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The CMO’s of Tomorrow Will Be Category Designers

By Al Ramadan, Dave Peterson, Christopher Lochhead, and Kevin Maney

History shows us that the great category creators of the past few decades in the technology industry have been CEO’s. Brian Chesky from AirBnb turned his insight of renting air mattresses for beer money into a new multi-billion dollar hospitality category. Travis Kalanick from Uber turned his frustration for hailing smelly taxis to a new category that is shaking the foundation of the entire transportation sector. And of course, legends like Steve Jobs, Marc Benioff, and Jeff Bezos created new categories from their sheer will and genius to dominate the computing, cloud, and retail industries.

It’s not hard to understand why many think that category creation does not belong in the world of the CMO. Just ask yourself who were the CMOs behind the categories listed above? There’s a reason why that is hard to answer, because until now, category creation has lived in the realm of the founder and CEO. That’s about the change, but to understand why, you have to learn a bit more about category creation.

We have studied thousands of companies and interviewed hundreds of these great leaders. We have figured out that the great companies give us new ways of living and thinking, many times solving a problem we didn’t know we had. These companies don’t make ‘better’ products or services that just incrementally improve on whatever came before. They sell us a different answer that sits in a container called a category. These new and different categories make what came before seem outdated, clunky, inefficient, costly or painful.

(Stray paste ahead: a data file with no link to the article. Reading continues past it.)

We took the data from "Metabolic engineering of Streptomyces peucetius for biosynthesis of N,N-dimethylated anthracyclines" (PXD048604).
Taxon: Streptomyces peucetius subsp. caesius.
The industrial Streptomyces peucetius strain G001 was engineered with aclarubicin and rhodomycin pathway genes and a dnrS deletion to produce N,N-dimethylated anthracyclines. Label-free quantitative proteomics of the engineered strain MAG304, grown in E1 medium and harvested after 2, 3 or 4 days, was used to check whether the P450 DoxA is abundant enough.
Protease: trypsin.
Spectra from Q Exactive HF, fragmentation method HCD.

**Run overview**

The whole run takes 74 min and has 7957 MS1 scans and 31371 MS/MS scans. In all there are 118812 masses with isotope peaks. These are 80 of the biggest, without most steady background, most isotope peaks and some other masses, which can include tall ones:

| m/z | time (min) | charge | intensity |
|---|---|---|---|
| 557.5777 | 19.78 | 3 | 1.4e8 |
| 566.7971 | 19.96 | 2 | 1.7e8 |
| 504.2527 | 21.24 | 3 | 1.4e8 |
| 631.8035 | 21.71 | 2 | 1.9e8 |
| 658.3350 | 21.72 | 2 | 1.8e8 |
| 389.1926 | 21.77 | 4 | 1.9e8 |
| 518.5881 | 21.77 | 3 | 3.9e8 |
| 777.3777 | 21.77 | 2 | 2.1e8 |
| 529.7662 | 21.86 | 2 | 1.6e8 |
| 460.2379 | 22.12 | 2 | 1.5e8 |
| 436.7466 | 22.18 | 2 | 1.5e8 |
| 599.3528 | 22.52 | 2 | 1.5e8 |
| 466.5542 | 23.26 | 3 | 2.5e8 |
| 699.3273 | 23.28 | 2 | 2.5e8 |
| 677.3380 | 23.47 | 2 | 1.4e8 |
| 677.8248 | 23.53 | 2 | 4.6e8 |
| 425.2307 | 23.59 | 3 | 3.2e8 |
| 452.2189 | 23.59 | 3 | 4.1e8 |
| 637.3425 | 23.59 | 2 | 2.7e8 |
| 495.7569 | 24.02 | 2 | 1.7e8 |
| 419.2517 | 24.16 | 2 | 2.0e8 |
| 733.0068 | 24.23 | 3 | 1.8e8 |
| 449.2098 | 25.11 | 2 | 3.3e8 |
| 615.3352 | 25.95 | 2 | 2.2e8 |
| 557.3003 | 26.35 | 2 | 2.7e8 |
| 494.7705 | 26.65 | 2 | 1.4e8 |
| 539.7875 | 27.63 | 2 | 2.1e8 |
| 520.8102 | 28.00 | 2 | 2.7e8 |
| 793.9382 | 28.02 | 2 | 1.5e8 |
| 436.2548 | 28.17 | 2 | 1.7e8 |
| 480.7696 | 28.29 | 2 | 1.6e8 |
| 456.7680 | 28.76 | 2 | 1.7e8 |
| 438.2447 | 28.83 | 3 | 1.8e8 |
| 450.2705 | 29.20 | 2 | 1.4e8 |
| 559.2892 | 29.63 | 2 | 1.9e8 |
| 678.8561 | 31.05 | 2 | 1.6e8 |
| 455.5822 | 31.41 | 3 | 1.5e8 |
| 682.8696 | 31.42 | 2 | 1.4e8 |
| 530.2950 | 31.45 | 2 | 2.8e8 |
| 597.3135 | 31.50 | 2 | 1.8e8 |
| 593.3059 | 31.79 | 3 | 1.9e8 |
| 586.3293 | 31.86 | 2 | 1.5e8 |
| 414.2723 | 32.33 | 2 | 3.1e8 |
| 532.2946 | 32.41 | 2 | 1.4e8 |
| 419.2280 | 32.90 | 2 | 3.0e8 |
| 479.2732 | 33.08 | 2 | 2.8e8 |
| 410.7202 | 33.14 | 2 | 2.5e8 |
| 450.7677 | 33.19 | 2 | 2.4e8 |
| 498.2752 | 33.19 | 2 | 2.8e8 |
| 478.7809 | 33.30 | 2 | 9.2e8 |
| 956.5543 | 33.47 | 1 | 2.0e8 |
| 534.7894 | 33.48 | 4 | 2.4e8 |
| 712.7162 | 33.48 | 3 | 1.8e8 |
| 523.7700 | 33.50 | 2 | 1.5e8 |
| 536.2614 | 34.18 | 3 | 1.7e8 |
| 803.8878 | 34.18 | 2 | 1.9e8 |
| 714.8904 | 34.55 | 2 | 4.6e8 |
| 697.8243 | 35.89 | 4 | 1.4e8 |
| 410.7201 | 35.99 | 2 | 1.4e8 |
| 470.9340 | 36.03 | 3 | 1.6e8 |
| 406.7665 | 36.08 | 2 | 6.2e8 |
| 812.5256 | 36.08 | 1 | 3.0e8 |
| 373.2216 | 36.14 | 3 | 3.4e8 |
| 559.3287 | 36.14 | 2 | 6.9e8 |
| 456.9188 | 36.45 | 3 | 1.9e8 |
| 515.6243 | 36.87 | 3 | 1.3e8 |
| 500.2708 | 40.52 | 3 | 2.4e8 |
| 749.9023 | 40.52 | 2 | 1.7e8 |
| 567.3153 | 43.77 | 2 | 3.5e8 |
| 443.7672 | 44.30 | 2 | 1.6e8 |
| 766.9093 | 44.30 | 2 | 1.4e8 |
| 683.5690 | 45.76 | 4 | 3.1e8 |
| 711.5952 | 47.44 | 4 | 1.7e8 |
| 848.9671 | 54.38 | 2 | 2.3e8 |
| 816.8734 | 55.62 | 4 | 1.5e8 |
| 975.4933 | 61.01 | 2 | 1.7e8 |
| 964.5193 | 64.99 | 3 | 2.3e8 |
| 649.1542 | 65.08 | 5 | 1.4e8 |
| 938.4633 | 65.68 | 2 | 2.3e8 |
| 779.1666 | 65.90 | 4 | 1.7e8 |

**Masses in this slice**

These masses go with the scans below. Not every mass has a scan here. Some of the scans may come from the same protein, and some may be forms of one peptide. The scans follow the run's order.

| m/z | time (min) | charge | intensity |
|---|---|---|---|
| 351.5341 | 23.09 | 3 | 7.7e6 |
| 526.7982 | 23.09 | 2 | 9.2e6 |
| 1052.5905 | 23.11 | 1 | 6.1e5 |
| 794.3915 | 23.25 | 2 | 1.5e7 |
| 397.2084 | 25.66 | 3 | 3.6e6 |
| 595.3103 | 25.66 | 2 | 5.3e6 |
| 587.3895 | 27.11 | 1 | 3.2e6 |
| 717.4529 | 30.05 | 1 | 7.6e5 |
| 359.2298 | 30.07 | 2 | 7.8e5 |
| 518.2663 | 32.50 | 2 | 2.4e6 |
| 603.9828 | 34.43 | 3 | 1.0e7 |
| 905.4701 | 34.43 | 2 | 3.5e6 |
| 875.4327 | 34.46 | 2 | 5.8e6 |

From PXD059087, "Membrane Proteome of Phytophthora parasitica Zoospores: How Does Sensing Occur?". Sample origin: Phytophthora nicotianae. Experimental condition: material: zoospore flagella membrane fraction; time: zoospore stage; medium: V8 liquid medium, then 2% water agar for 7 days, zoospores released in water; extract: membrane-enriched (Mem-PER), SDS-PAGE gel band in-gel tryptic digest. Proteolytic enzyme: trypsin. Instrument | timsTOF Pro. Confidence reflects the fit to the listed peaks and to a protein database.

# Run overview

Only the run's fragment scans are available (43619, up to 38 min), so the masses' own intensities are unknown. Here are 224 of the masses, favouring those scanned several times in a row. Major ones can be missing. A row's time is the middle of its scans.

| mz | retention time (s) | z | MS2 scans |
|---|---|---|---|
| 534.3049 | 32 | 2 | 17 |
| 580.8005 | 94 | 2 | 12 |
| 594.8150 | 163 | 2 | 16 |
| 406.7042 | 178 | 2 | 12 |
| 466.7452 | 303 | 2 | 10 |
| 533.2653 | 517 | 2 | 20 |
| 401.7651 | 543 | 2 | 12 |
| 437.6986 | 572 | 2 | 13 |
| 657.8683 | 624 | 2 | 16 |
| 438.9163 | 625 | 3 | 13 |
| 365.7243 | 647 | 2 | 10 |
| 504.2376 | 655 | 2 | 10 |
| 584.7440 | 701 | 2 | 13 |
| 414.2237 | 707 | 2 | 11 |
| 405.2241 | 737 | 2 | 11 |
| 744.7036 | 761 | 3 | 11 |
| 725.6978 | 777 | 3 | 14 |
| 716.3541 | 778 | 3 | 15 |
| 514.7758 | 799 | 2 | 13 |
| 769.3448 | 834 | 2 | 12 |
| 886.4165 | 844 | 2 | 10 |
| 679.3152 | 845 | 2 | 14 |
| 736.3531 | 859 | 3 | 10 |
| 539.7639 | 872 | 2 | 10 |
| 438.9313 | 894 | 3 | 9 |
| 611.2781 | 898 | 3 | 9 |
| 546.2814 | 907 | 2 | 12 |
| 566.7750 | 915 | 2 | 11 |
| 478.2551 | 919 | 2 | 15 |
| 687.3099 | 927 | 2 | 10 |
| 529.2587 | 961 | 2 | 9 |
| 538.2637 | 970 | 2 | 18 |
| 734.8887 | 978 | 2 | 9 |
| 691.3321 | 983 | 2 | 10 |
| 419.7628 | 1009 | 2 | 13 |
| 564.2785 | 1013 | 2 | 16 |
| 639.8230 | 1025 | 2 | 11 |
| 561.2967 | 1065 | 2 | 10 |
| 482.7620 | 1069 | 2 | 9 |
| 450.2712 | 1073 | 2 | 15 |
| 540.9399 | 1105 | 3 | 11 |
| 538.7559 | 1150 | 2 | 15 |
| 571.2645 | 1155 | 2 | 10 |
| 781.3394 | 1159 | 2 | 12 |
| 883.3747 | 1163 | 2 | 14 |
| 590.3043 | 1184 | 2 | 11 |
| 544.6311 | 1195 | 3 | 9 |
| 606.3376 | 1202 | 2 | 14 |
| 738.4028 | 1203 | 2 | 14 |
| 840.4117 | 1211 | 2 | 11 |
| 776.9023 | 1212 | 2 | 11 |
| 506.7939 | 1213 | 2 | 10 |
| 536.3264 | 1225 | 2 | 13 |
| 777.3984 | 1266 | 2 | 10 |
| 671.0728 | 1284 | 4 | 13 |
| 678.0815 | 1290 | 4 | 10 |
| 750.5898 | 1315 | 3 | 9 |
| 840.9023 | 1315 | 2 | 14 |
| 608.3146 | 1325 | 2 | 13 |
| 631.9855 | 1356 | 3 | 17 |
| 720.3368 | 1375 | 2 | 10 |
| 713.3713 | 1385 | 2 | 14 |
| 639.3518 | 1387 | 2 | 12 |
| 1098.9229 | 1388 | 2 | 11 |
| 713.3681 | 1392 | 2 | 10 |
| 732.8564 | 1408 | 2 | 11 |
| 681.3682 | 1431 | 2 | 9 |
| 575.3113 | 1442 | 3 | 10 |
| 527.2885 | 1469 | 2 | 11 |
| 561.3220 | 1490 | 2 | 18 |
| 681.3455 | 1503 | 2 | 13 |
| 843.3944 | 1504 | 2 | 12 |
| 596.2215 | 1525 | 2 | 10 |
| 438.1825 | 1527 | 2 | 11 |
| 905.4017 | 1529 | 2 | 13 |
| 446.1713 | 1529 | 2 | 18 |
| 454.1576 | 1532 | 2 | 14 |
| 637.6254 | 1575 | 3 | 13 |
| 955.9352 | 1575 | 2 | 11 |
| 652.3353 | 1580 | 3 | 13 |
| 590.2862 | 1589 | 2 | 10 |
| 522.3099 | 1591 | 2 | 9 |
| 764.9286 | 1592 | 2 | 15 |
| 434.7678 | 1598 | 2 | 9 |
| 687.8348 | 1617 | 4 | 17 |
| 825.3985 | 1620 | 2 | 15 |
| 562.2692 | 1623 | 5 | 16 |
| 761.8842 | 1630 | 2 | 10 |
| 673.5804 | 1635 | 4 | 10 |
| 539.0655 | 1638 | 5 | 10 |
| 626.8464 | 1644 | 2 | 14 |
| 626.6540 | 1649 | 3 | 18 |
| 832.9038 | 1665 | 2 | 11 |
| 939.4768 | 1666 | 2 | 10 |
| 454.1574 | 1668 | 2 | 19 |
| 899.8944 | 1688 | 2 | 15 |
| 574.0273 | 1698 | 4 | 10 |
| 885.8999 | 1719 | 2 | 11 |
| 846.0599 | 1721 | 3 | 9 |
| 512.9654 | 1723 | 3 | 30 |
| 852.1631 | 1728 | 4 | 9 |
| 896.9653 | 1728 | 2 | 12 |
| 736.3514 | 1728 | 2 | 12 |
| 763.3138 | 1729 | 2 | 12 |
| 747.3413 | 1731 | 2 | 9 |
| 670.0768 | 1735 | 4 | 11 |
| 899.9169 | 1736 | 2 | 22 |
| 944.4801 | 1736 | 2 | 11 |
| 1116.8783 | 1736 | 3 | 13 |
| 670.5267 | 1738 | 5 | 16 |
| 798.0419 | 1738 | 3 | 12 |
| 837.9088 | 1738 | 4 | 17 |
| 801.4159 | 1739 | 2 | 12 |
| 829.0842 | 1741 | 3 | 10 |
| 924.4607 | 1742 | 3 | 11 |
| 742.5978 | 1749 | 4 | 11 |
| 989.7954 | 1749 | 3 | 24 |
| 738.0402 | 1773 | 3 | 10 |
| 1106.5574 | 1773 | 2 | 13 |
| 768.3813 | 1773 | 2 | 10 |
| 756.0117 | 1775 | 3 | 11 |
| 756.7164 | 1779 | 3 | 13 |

These creations all start with the founder’s insight, according to Ann Mira-Ko at Floodgate. It could be a technology insight that leads to an invention of a powerful new solution to an unsolvable problem. Often, the founding insight is so powerful that it hatches a new product and eventually a company backed by millions in financing. And, if the CEO is of a certain personality type, a category is created by the evangelism of her vision.

In some cases the CMO and the marketing team are asked to help the CEO create a new category. The assignment from the CEO is crystal clear – “help the world see the category that I see.” 

The plan to make this happen is much more opaque, which is why many CMOs shudder with the notion of selling a three letter acronym to a Gartner analyst, or recasting a new brand, or executing category ad campaigns that don’t produce measurable leads (but do produce loud complaints from the sales team). Even if you get all of this stuff right, it’s hard to move the entire organization around a single strategy from the CMO seat. That’s why category creation has not lived in the realm of the CMO. It was too much art in a world dominated by measuring every single signal, action, and motion in marketing.

However, the new discipline of category design is empowering CMOs to partner with the CEO and take the reigns on category creation in a structured and measureable process.

CMOs are using category design to cut through the noise produced by powerful digital marketing engines.